Viewers are loyal to shows, not networks. It’s just how the business works. This may explain why for years executives have been tearing their virtual hair out trying to figure out ways to get those eyeballs to stay in place once a show ends.

The answer? Transmedia. Now that the Web has made multi-platform programming possible, content creators like AMC, Scripps and Bravo are finding more clever ways to keep those viewers around. Digital content has been around for a few years, but was usually little more than unrelated stories or behind-the-scenes fluff. But today, the “bonus” content is just as likely to be interwoven with the main series, putting viewers into an endless loop of content consumption.

“At Bravo, we rethought how we did storytelling,” says Lisa Hsia, exec VP digital for Bravo and Oxygen Media. “Transmedia storytelling has upped our network to an entirely new level, and it’s about platforms. Content is no longer relegated to one show, and digital content is not just extra footage.”

For example, that means a “Top Chef” viewer needs to watch more than just the series to know what’s going on. For season 11, there was a pre-series Web show, “Padma’s Picks,” in which a chef could win a slot on the main series. Then during the run of the series, a contestant who had been eliminated on the broadcast could get back to a spot in the finale by defeating other eliminated chefs on Web and VOD-only series “Last Chance Kitchen” (pictured left).

According to Hsia, 20% of “Top Chef” viewers tuned into the digital show, which usually ran between eight and 10 minutes long, a length they call “snackable.” But in order to understand what was going on in the main course, viewers had to consume the snacks.

Food Network has created several series to tie in with its on-air programming, and made them must-see TV: “Star Salvation” has to be watched to find out who will return to the “Food Network Star” competition after being eliminated. But Food Network’s extra programming often puts the spotlight on the talent: In “Chopped: After Hours,” (pictured right) the show’s judges have to face the same challenges the contestants labored under, and the structure is looser.

“It allows the fans to experience the talent in a more relaxed, offbeat, unguarded way,” says Bob Tuschman, Food Net g.m./senior VP. “It allows you to enjoy the talent in an unproduced way that has untold benefits.”

Food Network’s online shows earn tens of millions of audience interactions (“Star Salvation” has had 22 million since June 2013; “Chopped After Hours” has had 13 million since April 2013), numbers executives are certain boost the original series’ ratings, even if they don’t have stats to prove it.

“If we’re engaging fans outside the linear airing, it’ll get them more addicted to the storyline, and that pays off in ratings,” says Bob Madden, g.m./senior VP of digital food properties for Scripps, which owns Food.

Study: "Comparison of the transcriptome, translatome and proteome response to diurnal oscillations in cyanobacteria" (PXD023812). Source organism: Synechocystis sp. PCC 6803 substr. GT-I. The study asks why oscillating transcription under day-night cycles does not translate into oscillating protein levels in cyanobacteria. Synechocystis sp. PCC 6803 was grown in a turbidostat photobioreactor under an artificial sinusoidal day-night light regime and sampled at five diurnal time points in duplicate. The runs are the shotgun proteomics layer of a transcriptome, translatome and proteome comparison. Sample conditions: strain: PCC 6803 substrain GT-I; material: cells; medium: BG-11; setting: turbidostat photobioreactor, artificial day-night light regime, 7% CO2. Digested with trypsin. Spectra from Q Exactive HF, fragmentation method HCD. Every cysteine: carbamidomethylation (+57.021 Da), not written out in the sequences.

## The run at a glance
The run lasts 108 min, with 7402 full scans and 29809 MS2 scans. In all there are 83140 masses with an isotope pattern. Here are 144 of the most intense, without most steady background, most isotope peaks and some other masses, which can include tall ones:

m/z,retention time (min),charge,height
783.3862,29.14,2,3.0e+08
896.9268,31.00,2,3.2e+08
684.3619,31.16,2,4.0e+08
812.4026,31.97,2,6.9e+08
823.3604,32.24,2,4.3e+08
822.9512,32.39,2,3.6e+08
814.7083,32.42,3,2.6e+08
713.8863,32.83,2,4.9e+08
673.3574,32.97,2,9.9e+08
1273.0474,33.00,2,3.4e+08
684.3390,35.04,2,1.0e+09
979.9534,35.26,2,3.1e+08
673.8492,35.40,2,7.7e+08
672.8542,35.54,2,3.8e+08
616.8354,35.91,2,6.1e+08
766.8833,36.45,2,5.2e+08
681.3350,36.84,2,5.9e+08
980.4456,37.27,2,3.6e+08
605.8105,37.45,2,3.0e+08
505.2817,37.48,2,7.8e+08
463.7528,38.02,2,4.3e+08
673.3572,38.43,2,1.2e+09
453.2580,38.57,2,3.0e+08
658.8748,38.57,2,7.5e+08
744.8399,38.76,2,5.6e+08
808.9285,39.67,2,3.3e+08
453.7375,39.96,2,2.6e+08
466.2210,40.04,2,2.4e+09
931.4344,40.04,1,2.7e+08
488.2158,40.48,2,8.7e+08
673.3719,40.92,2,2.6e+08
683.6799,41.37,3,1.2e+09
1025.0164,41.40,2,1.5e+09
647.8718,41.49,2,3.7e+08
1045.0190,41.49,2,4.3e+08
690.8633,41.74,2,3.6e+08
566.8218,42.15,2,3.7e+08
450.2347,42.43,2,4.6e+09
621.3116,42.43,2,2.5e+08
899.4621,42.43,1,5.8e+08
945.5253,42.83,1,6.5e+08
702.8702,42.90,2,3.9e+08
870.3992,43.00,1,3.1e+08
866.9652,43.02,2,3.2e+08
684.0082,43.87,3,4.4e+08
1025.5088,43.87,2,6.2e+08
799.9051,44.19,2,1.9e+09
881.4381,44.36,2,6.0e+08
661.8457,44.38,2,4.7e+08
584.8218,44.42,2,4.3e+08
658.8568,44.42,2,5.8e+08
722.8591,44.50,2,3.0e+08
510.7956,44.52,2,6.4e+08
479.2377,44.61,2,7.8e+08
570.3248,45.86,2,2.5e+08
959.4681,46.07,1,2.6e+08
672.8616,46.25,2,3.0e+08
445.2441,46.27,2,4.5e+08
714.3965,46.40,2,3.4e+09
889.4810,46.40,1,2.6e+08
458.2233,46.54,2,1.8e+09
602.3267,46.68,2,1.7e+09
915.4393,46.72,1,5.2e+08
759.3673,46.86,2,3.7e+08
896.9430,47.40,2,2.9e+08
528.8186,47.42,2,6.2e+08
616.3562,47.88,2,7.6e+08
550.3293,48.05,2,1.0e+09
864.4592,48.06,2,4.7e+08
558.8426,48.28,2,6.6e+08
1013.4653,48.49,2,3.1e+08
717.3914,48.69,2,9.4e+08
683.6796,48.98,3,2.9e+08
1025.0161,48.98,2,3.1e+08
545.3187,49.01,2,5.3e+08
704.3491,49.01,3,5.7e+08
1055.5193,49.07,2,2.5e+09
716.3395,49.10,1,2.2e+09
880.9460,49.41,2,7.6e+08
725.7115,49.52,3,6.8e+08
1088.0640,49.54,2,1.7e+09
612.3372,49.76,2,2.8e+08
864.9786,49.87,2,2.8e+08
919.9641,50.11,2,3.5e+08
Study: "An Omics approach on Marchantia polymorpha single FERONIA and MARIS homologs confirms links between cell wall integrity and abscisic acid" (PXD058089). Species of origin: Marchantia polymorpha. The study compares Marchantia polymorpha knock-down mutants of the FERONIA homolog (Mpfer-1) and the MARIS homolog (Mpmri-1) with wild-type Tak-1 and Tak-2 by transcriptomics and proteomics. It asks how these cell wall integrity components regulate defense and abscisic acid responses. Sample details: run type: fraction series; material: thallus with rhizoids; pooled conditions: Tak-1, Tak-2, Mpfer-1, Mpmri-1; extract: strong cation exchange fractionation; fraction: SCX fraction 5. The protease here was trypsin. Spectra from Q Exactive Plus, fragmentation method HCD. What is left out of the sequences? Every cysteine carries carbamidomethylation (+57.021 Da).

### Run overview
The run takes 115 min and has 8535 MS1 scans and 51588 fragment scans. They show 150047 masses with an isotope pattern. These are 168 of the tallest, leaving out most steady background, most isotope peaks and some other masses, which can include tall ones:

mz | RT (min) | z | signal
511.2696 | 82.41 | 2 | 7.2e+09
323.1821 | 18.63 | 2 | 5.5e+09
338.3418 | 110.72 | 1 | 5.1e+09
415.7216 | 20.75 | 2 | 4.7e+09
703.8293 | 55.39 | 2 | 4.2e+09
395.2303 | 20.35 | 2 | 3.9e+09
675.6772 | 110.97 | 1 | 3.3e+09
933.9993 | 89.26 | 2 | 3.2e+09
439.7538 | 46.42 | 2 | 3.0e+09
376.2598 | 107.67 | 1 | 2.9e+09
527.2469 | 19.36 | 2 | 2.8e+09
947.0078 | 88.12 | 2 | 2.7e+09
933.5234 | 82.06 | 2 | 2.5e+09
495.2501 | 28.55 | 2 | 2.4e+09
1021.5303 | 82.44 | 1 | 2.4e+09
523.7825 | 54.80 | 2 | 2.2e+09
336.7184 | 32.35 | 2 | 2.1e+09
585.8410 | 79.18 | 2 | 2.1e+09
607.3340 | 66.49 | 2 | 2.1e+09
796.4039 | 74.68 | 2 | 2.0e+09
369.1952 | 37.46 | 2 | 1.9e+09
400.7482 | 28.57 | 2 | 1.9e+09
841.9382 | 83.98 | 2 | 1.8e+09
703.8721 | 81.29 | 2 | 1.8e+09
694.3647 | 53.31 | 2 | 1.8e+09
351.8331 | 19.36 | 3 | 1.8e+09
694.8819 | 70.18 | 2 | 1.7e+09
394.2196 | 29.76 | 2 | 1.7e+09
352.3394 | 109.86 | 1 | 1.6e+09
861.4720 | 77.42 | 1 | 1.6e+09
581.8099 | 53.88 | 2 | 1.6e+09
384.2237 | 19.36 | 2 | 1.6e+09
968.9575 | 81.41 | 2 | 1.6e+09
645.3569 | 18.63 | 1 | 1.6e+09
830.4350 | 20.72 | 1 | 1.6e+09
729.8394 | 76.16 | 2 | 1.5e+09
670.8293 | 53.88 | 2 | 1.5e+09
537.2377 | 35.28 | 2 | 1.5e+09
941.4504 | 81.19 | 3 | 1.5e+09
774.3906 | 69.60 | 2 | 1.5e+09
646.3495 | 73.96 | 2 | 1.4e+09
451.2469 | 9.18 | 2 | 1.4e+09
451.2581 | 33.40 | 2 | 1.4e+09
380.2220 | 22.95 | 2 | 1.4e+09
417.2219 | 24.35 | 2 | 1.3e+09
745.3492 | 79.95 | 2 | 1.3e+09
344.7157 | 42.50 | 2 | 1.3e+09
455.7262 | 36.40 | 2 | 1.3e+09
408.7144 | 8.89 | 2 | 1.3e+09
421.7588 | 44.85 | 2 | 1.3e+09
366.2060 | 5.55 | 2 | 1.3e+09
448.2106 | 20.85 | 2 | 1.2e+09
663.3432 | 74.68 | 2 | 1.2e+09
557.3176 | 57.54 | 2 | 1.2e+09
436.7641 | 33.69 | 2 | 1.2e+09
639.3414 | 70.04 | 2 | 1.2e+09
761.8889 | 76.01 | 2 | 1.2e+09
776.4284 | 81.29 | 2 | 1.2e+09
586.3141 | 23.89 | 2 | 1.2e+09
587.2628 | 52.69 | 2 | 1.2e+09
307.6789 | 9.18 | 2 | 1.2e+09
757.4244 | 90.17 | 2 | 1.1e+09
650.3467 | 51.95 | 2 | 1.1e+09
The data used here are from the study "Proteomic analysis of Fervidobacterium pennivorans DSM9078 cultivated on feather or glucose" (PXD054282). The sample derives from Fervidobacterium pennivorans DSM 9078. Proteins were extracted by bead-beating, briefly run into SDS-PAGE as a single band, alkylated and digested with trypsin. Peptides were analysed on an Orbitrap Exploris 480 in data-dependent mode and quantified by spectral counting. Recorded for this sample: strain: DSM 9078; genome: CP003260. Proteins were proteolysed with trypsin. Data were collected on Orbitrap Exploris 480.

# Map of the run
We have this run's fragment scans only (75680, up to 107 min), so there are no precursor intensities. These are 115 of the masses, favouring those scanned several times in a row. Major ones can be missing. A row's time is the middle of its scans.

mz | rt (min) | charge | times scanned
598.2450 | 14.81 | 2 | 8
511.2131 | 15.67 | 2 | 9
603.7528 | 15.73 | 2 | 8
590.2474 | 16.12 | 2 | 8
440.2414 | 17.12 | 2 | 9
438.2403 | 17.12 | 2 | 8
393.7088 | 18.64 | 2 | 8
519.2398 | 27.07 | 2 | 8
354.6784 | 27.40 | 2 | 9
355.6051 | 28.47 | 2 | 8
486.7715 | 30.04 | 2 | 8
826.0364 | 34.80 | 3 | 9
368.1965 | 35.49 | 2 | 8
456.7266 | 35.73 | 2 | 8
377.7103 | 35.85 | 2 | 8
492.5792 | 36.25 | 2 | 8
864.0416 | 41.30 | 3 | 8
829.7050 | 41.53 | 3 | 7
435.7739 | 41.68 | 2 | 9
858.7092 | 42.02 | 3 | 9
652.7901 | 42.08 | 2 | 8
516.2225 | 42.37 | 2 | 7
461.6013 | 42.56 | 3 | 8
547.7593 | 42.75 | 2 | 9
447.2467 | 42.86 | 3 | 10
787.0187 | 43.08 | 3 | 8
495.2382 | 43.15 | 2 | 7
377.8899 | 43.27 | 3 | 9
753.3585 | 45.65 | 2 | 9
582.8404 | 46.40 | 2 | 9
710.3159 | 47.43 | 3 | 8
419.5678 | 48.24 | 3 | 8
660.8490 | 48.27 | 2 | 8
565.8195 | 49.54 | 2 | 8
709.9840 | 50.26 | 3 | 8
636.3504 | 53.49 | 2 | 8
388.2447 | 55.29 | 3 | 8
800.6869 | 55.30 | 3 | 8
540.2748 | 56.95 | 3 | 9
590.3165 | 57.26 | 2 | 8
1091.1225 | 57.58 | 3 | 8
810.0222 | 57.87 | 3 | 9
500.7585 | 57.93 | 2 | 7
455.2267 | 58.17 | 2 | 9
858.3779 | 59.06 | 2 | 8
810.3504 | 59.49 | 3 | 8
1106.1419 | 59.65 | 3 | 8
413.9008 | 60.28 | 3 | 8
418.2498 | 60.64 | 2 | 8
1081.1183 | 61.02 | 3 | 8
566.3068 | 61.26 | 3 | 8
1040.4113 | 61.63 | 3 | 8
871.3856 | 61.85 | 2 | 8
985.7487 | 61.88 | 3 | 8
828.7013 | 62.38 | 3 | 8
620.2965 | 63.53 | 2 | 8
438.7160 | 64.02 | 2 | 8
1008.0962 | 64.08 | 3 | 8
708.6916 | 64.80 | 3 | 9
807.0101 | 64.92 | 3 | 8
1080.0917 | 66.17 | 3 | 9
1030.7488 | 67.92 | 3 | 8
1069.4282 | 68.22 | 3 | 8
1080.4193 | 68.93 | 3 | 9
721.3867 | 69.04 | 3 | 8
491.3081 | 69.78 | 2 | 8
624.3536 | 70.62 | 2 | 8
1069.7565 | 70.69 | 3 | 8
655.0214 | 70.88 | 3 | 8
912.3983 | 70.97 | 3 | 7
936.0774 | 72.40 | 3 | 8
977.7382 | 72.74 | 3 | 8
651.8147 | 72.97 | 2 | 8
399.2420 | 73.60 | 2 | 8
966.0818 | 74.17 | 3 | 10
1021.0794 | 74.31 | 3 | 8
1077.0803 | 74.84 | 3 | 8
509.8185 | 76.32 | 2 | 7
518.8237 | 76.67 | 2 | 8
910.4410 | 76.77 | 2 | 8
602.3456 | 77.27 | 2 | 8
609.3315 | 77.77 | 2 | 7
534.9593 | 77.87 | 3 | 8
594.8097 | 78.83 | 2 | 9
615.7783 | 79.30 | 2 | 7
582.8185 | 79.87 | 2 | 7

But it’s not just about keeping viewers happy or extending brand loyalty. “Aftershows are cheap to produce and already have a built-in audience that’s involved,” says Billie Gold, VP and director of buying/programming research for Carat. “They’re extremely lucrative for networks.”

In part, that’s because if the audience is sticking around, so are the advertisers.

The post-“Walking Dead” chat series on AMC, “Talking Dead,” pulls in 40% of the original show’s audience — for a series that costs a fraction of the price of the original. And the numbers for the aftershow tend to top the network’s average in the key 18-49 demo, making it doubly valuable.

“An aftershow that pulls in a big rating means advertisers will clamor to be put in,” Gold says. “And they’ll pay a premium.”

Then there’s Bravo’s “Watch What Happens Live,” a show that started out as an online property to promote “Project Runway,” and has since made a star out of Bravo network executive Andy Cohen, who exec produces and hosts. The series moved to the network in 2009, and has since become a combination of network PR arm (the “Real Housewives” make regular appearances) and wacky, alcohol-fueled talkshow.

“We never questioned whether this made sense for the brand,” says Jerry Leo, exec VP, program strategy and acquisitions, Bravo, Bravo Media and Oxygen Media. “We knew ‘Watch What Happens: Live’ was uniquely perfect for Bravo.”

In the end, aftershows are one of those rare things: a virtual guaranteed success fueled by network synergy. Cable is uniquely positioned to create such content and place it where viewers will want to watch. But for executives, there’s virtually no downside to a well-integrated aftershow.

“It works on all three fronts,” says Tuschman. “A win for passionate fans, a win for the show, which gets engagement with the viewers, and a win for advertisers who want to be on all of our platforms.”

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